This course gives students a general overview of modern statistics. Topics include: organization of data; probability and probability distributions; measures of central tendency and variability; normal distributions; sampling; hypothesis testing; correlation and regression. A TI-89 graphing calculator is highly recommended.

**MAT 120**

Pre-Calculus Mathematics

This is a review of algebra and trigonometry intended to be taken before 131 or 125 by those students whose background in algebra and trigonometry is insufficient. The major emphasis is on the function concept. Elementary analytic geometry is discussed, along with algebra, composition of functions, inverse functions, trigonometry, and logarithmic and exponential functions.

**MAT 125**

Calculus with Business/Economics Applications

Designed as a one-semester course for concentrators in business administration or economics, topics such as linear functions and models; matrices and matrix algebra; linear systems; functions and graphs; derivatives and integrals; and extremization are included. Partial differentiation also is introduced.

**MAT 131**

Calculus and Analytic Geometry I

This course involves fundamental concepts of functions of one variable. Topics include: limits, continuity differentiation, derivative applications, curve sketching, related rates and maxima-minima problems. Introduction to indefinite and definite integration including the fundamental theorems, and numeric approximation techniques are also covered. This is normally the first mathematics course taken by students entering a math or math-related curriculum.

**MAT 132**

Calculus and Analytic Geometry II

A continuation of MAT 131. Topics include transcendental functions, applications of integration including volume, surface area, arc length and work. Also covered are integration techniques, indeterminate forms, improper integrals, sequences and series, and Taylor’s theorem.

Prerequisite: MAT 131

**MAT 233**

Calculus III

A continuation of MAT 132. Topics include polar coordinates, parametric representation, vectors, analysis of functions of two (or more) variables, multiple integration, line and surface integrals. Normally taken by mathematics concentrators in the first semester of the sophomore year.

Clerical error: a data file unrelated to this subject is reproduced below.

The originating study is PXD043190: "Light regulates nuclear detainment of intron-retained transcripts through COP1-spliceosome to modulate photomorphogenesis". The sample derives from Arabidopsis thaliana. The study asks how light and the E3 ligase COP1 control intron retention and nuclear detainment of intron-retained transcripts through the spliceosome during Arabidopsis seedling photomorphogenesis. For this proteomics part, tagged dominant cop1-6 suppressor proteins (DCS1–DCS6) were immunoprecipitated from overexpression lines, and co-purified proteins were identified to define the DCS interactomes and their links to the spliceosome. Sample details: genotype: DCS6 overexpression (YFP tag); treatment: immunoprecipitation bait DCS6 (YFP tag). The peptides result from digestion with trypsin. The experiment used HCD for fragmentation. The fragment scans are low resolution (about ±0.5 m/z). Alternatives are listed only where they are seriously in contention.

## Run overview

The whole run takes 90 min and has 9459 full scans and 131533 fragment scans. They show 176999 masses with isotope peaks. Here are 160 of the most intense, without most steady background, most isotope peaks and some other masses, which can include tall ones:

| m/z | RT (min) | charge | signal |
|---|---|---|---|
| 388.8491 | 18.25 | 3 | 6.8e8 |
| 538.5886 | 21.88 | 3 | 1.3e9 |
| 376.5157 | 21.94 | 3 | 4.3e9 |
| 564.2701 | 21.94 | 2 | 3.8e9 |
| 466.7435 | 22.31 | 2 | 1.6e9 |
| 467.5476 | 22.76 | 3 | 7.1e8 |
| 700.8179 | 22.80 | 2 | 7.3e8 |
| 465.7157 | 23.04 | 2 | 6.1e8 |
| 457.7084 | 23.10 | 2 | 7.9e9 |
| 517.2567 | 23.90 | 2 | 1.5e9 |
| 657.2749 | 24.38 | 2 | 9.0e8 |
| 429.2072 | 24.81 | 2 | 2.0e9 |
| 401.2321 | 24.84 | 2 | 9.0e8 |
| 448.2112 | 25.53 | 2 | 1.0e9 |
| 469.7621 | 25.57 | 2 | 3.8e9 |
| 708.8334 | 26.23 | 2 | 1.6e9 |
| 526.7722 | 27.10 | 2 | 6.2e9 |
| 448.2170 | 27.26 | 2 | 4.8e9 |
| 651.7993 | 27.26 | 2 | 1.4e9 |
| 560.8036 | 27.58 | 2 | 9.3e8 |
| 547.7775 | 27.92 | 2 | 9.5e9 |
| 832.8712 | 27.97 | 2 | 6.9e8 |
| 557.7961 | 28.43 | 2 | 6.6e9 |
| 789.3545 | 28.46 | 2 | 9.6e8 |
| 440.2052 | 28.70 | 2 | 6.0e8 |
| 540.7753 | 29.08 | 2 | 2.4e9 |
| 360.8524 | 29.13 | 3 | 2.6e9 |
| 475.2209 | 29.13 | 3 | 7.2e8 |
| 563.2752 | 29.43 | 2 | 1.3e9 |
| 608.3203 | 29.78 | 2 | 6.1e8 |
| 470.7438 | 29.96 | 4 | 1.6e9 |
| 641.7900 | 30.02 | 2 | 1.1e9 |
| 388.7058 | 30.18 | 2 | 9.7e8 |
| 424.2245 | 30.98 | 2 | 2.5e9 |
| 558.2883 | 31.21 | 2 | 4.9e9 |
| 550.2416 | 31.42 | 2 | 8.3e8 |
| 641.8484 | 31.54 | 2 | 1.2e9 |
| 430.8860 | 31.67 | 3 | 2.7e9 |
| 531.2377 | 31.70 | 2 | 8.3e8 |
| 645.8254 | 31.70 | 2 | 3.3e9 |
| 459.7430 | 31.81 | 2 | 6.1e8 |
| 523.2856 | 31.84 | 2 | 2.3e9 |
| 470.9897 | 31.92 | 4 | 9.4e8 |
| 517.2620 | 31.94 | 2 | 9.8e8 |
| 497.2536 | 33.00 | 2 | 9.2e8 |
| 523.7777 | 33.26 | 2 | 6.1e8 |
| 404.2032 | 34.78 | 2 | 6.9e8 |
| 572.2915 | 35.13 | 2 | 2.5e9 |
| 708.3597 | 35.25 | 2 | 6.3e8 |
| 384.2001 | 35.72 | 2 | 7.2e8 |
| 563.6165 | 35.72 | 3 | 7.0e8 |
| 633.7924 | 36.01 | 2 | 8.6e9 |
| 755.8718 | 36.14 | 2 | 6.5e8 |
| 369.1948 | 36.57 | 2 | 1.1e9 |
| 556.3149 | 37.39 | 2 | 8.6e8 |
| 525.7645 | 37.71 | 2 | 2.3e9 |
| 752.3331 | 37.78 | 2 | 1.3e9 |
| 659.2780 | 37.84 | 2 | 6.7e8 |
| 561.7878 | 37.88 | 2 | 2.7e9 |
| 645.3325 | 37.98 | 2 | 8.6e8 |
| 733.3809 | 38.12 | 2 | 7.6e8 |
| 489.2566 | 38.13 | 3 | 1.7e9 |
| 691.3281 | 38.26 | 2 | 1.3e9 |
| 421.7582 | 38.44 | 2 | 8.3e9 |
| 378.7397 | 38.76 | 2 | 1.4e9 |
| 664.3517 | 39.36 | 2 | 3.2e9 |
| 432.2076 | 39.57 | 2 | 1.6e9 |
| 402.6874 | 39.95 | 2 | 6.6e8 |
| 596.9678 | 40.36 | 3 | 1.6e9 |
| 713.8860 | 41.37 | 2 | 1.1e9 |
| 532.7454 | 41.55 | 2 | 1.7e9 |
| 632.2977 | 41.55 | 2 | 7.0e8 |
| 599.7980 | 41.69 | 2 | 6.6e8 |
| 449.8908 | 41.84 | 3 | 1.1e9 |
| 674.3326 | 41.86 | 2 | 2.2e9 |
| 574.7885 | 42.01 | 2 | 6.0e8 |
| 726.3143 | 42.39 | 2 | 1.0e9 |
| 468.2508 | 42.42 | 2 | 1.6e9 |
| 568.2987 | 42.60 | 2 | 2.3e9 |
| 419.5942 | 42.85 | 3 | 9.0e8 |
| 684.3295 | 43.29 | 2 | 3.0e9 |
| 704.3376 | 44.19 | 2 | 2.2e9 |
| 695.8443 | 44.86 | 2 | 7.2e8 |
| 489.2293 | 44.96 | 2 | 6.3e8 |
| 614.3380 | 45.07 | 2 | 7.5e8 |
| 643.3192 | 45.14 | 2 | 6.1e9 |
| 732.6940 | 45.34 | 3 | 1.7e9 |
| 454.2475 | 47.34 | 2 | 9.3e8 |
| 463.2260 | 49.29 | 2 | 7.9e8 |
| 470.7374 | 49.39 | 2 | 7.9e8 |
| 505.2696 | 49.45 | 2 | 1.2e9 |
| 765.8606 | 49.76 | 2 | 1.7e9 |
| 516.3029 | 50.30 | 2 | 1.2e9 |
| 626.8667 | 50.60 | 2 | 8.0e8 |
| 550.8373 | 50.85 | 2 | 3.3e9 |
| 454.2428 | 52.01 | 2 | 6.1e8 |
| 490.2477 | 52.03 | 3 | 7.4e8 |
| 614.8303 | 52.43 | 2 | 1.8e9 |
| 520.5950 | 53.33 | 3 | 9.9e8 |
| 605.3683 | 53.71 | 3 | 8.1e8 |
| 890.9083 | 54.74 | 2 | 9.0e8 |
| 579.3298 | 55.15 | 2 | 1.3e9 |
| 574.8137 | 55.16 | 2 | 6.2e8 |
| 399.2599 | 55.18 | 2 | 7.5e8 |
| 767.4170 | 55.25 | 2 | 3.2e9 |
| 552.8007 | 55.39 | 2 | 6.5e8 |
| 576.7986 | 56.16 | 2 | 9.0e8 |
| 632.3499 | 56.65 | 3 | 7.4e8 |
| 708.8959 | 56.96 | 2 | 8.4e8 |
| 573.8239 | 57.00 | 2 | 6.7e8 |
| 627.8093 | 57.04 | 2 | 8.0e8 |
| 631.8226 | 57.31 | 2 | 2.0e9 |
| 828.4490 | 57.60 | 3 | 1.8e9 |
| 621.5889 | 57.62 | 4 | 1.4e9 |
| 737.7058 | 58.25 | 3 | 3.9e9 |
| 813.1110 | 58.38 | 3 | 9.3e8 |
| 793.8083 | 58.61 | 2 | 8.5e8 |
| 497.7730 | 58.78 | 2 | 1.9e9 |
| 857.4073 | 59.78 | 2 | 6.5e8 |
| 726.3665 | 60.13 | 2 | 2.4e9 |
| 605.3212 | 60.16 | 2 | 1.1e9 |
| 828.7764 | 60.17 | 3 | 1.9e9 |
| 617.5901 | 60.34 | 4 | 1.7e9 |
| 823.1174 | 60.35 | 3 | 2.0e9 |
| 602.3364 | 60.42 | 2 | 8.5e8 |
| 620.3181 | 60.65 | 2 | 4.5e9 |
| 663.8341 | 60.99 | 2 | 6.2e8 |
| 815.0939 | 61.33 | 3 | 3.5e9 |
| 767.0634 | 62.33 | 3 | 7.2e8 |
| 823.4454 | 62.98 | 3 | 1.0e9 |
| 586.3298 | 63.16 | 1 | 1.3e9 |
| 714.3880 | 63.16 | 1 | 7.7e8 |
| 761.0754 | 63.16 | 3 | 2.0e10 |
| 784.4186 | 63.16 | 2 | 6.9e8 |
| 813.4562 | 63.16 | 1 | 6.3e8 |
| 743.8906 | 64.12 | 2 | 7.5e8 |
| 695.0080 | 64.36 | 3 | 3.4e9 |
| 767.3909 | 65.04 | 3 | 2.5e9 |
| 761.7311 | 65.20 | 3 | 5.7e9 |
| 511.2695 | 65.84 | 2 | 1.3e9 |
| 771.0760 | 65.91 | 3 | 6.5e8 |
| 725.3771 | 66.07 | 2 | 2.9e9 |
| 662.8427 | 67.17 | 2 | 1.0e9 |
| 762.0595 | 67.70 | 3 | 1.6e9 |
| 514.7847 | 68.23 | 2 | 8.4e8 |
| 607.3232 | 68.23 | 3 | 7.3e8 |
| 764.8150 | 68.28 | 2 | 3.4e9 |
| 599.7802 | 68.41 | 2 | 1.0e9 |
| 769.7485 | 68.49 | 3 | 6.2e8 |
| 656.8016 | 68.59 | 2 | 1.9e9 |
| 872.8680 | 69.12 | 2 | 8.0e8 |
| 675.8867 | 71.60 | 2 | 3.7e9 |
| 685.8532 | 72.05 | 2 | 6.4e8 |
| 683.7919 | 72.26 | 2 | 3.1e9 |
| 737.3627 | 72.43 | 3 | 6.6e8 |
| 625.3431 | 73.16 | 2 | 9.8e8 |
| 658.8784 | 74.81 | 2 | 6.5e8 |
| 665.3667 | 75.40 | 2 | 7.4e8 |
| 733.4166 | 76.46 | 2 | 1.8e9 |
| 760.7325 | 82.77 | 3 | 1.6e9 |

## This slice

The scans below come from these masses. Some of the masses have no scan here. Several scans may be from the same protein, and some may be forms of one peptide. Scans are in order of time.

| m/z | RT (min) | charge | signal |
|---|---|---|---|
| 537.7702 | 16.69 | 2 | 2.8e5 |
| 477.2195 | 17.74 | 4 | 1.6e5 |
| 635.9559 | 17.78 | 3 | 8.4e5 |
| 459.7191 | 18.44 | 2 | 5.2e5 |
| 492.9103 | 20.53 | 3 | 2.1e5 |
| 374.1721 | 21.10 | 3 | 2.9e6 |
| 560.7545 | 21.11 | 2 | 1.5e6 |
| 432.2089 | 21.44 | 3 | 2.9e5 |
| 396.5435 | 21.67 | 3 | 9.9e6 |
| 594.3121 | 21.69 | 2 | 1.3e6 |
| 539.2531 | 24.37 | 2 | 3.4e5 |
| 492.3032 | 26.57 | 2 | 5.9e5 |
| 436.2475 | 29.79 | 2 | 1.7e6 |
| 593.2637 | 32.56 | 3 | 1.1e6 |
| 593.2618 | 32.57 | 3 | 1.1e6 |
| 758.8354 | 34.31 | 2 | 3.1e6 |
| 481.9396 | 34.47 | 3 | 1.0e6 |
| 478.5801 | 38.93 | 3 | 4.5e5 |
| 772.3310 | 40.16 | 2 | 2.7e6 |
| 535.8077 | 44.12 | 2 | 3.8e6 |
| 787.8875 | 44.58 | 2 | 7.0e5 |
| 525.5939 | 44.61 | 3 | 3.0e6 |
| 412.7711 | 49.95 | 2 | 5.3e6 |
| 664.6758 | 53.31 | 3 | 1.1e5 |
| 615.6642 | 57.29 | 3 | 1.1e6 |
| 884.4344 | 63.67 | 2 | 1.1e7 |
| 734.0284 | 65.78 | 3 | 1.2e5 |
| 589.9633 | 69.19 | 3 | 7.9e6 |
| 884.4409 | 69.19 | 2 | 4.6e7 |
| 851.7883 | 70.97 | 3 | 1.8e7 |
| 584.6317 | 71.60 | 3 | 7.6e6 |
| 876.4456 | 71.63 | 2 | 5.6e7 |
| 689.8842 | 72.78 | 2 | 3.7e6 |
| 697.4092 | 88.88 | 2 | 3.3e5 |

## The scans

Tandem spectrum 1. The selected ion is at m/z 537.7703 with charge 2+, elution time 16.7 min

Prerequisite: MAT 132

**MAT 250**

Foundation of Mathematics

This is an introduction to abstract mathematics. Topics include symbolic logic, methods of proof (direct, contradiction and induction), set theory, relations, functions, countable and uncountable sets. Normally taken by mathematics concentrators in the first semester of the sophomore year.

Prerequisite: MAT 132 or permission of the department

**MAT 310**

Probability and Mathematical Statistics

This course introduces probability and mathematical statistics at the level presupposing knowledge of calculus. Descriptive and inferential statistics are included, along with hypothesis testing, estimation and analysis of variance.

Prerequisite: 132 & 250 or permission of the department

**MAT 320**

Linear Algebra

This is an introduction to matrix algebra; linear equations; linear dependence; determinants; vector spaces; linear transformations, eigenvalues, eigenvectors and diagonalization.

Prerequisites: MAT 132 & 250 or permission of the department

**MAT 325**

Abstract Algebra

This is an introduction to groups, rings and fields with topics selected from number theory, ideals and polynomial rings.

Prerequisite: MAT 250 or permission of the department

**MAT 334**

Differential Equations